Study: Hydrocortisone Associated With Lower Risk of All-Cause Mortality for Community-Acquired Pneumonia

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Corticosteroids can reduce the need for mechanical ventilation, incidence of shock, and length of hospital stay, especially for younger patients with community-acquired pneumonia.

Corticosteroids can reduce the risk of all-cause mortality, especially in younger patients with community-acquired pneumonia (CAP), according to a meta-analysis published in the Journal of Critical Care. Investigators indicated that anti-inflammatory medications could likely decrease the need for mechanical ventilation, incidence of shock, length of hospital stay (ICU), and length of intensive care unit stays for those with CAP.

Doctor examining a lung radiography | Image Credit: Minerva Studio - stock.adobe.com

Minerva Studio - stock.adobe.com

According to the study authors, the mortality rate for CAP could be due to “cytokine-mediated uncontrolled inflammatory response,” so anti-inflammatories like corticosteroids could be beneficial. However, although there have been positive data, current guidelines do not recommend the use of corticosteroids for the management of those with severe CAP, according to the study authors.

Investigators of the study aimed to provide an updated meta-analysis that included the CAPE COD trial (NCT02517489), demonstrating a significant reduction in mortality at 28 days for individuals who used hydrocortisone as treatment. They also wanted to explore factors that could impact the effectiveness of such therapy, according to the study authors.

3 Key Takeaways

  1. A meta-analysis published in the Journal of Critical Care suggests that corticosteroids can significantly reduce the risk of all-cause mortality in patients with community-acquired pneumonia (CAP), especially among younger individuals.
  2. Corticosteroids were linked to reduced lengths of hospital and ICU stays, lower need for mechanical ventilation, and decreased use of vasopressors. However, there was an increased risk of hyperglycemia.
  3. The study authors emphasize the need for large-scale randomized control trials to investigate subpopulations of interest further.

The study investigators used an electronic search of the Cochrane Central Register of Controlled Trials, MEDLINE, Embase, ClinicalTrials.gov, and the World Health Organization Clinical Trials Registry Platform portal, according to the study. The times of the studies ranged from inception to November 2022, and updated to March 2023, according to the investigators. Studies were included if they were randomized control trials, had a patient population of adults older than 18 years who had CAP (defined by the trial), and interventions that included corticosteroids with the type, dosing regimen, and route of administration. All studies also needed to use a placebo or the standard of care, according to the study authors.

Investigators used the risk of all-cause mortality within 30 days post-randomization as the primary endpoint. Secondary endpoints included the “length of hospital stay, length of ICU stay, need for mechanical ventilation, rate of clinical failure, development of shock (need for vasopressors), development of acute respiratory distress syndrome, any adverse events, adverse cardiac events, gastrointestinal bleeding, hyperglycemia, secondary infection, and neuropsychiatric effects,” according to the study authors.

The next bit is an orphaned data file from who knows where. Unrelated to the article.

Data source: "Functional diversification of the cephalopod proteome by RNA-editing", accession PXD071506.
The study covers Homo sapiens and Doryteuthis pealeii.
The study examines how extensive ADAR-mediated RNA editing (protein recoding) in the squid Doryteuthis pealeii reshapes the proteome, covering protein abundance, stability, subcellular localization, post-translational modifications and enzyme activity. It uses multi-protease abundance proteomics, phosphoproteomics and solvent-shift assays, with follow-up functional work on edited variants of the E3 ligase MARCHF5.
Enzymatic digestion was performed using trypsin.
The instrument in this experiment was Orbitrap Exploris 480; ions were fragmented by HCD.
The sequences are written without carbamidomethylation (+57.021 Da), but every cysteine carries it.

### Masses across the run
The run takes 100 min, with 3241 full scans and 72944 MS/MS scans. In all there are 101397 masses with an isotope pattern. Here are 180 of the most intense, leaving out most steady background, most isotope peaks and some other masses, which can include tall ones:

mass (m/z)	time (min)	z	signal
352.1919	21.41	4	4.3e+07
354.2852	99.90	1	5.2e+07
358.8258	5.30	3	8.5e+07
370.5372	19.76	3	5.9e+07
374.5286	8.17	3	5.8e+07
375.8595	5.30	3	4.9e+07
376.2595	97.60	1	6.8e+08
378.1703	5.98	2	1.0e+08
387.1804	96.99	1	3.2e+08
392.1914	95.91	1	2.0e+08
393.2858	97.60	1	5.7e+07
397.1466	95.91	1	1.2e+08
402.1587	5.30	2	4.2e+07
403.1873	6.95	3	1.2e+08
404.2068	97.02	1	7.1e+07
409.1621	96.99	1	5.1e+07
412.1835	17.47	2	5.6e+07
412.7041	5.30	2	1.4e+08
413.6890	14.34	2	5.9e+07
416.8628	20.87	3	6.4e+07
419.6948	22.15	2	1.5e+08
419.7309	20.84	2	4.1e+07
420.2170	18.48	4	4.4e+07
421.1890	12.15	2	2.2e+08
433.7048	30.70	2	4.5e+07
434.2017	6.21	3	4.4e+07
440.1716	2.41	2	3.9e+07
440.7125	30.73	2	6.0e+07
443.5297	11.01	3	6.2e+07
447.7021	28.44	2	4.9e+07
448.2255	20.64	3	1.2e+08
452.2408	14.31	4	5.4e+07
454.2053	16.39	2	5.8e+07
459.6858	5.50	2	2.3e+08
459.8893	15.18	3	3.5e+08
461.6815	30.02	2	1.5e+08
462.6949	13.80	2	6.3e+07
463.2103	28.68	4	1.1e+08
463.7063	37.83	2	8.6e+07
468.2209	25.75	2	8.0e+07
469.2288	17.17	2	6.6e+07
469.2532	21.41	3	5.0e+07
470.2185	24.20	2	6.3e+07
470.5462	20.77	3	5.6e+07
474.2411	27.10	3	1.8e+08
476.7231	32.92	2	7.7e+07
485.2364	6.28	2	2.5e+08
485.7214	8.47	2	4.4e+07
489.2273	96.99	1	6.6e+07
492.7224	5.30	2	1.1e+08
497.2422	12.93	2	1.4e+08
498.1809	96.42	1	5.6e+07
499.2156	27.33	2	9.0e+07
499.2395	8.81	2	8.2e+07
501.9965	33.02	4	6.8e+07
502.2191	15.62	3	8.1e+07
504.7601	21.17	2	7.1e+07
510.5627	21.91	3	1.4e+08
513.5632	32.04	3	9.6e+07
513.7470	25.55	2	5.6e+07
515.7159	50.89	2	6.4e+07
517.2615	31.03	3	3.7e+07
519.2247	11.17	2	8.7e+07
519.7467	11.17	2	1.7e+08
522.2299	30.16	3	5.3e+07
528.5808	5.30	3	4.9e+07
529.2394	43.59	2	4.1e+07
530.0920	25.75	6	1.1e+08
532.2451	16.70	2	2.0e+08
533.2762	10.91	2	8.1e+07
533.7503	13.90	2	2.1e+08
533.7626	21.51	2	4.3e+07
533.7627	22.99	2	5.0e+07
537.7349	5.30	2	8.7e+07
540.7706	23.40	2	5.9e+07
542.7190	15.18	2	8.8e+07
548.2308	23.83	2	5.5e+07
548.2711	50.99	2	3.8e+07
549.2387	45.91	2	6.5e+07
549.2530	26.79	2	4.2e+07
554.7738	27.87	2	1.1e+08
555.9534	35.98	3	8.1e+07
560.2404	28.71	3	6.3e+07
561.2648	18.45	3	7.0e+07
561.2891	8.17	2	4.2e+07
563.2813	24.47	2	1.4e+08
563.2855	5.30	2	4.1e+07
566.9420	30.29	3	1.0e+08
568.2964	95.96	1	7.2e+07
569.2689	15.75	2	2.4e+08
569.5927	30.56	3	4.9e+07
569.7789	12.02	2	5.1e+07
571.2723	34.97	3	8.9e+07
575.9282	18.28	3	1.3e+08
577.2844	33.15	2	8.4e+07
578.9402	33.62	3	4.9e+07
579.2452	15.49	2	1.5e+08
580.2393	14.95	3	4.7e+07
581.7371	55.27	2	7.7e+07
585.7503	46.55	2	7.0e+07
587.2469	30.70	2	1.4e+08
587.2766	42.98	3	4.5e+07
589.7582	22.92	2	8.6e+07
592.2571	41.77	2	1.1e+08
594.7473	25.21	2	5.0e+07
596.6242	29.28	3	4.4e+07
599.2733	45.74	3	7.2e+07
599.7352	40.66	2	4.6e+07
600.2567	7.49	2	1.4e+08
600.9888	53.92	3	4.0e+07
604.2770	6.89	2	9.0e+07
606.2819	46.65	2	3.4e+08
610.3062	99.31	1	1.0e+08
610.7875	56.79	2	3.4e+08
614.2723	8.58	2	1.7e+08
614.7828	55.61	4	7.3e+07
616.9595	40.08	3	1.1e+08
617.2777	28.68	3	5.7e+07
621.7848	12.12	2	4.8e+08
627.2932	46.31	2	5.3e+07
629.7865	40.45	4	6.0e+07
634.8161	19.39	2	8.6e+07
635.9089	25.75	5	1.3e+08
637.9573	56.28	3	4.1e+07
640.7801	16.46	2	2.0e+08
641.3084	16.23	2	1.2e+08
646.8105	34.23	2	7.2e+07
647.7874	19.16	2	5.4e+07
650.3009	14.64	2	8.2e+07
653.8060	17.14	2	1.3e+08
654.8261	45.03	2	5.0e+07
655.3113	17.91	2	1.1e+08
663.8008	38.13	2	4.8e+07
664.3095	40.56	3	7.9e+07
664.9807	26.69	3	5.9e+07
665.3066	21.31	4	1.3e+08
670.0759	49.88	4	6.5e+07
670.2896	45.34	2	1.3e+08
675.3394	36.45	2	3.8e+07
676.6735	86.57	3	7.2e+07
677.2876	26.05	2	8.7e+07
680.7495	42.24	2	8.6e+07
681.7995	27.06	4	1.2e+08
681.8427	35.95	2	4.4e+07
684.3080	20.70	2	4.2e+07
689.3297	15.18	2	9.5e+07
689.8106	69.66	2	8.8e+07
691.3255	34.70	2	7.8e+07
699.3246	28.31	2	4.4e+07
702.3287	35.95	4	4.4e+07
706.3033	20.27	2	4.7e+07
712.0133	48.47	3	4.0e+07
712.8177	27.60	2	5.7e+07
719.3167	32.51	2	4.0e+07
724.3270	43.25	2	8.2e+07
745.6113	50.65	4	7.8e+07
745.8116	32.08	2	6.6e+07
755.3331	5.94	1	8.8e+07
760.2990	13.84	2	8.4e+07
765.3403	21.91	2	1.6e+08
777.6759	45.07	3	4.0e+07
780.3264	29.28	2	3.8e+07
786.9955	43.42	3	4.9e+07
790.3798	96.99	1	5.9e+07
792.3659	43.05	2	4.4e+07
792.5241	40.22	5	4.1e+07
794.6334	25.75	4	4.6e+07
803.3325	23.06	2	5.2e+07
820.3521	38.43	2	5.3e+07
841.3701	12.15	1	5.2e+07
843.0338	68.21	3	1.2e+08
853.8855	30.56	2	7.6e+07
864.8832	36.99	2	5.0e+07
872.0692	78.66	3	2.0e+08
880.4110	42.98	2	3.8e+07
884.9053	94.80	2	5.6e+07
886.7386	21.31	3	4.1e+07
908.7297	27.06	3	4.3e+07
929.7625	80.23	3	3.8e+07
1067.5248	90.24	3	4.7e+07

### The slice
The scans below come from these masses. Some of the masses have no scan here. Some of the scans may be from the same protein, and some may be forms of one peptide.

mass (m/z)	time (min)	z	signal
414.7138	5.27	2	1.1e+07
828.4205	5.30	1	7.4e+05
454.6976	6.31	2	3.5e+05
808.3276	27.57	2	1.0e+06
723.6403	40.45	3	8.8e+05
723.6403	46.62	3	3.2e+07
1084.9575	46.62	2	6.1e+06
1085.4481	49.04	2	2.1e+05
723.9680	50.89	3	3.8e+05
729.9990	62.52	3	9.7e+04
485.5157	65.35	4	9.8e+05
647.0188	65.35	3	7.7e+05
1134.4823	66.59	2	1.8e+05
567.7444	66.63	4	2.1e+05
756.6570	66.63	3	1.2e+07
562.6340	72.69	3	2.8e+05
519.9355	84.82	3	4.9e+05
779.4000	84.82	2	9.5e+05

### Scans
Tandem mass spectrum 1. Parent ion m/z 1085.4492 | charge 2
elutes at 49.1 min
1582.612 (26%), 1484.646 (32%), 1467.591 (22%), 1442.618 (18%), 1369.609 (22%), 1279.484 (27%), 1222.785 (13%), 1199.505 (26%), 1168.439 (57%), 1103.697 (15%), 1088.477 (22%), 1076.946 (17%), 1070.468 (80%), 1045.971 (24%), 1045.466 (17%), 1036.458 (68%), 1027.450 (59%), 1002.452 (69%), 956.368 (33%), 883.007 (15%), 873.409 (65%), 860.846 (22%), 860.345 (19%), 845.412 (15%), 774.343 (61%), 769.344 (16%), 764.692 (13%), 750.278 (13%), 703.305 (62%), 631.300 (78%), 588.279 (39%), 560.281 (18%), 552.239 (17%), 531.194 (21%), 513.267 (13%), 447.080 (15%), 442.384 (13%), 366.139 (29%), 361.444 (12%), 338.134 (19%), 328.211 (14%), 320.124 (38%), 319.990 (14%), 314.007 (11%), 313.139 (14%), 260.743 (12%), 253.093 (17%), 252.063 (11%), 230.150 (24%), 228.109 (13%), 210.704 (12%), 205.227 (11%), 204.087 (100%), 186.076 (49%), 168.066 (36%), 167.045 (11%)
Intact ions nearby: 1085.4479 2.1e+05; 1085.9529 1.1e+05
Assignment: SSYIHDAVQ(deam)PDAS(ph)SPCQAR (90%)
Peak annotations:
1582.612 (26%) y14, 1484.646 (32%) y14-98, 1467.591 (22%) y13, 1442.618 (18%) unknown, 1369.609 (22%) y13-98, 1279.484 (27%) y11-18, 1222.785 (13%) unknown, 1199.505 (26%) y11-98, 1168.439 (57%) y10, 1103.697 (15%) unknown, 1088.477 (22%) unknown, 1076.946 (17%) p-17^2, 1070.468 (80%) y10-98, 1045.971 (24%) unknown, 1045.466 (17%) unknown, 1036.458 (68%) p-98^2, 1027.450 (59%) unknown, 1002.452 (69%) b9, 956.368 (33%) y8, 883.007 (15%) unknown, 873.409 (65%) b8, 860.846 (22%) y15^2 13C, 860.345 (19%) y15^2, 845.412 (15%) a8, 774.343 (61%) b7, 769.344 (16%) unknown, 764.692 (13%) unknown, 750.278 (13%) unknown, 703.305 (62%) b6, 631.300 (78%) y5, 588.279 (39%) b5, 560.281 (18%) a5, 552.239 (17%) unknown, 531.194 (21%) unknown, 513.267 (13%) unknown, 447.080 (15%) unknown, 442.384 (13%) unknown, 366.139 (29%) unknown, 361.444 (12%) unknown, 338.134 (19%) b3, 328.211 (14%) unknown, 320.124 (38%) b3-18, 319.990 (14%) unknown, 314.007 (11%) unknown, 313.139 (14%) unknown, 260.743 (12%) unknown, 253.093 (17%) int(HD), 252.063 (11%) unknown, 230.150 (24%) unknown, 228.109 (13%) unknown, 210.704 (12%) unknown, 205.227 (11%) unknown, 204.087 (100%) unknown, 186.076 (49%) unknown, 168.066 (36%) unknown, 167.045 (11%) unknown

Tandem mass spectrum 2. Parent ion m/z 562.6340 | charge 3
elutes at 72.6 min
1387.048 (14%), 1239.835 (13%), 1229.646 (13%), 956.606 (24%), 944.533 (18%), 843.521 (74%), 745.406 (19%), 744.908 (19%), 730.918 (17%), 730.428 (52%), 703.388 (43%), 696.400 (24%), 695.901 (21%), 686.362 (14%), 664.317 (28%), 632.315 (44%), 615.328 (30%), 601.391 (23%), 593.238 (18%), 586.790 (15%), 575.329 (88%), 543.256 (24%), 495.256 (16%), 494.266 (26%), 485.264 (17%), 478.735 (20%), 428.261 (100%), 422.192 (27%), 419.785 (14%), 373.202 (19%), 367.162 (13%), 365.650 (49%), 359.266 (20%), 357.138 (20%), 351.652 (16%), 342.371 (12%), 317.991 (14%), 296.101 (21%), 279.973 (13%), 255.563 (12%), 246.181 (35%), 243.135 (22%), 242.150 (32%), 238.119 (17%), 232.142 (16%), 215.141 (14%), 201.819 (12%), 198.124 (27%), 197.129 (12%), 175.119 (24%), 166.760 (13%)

There were 15 studies selected by investigators, including a total of 3252 individuals with severe or non-severe CAP. Approximately 1829 individuals received a corticosteroid therapy and 1824 received the control group. A total of 6 used hydrocortisone while the remaining studies used another type of corticosteroid. Out of the studies, 9 had low risk of bias and 2 had some concerns regarding randomization and selection of the results reported. Four studies had high risk of bias, including lack of blinding and personnel delivering interventions, according to the study investigators.

Investigators found that there was a statistically significant association between corticosteroid treatment and a lower all-cause mortality rate when compared to the various control groups. The overall quality evidence was determined to be high, according to the study investigators.

Furthermore, the length of hospital stay was decreased with moderate quality evidence, the length of ICU stays decreased with moderate quality evidence, the need for mechanical ventilation was lower with moderate quality evidence, and the need for vasopressors decreased with moderate quality evidence. Clinical failure had an insignificant difference with low quality of evidence and the risk of hyperglycemia increased high quality of evidence, according to the study investigators. All other secondary endpoints had no change in mortality.

In sub-analyses, hydrocortisone reduced the risk of all-cause mortality. However, the other corticosteroids did not. Corticosteroids also reduced the risk of mortality in patients with severe CAP, but not for non-severe CAP. Loading dose and length of therapy did not affect mortality. Investigators also noted that a greater benefit was seen for younger patients compared to those with increasing age, according to the study authors.

The study authors call for large scale randomized control trials to further investigators the subpopulations of interest, according to the study.

Reference

Cheema HA, Musheer A, Ejaz A, Parcha AA, et al. Efficacy and safety of corticosteroids for the treatment of community-acquired pneumonia: A systematic review and meta-analysis of randomized controlled trials. J Crit Care. 2024;80:154507. doi:10.1016/j.jcrc.2023.154507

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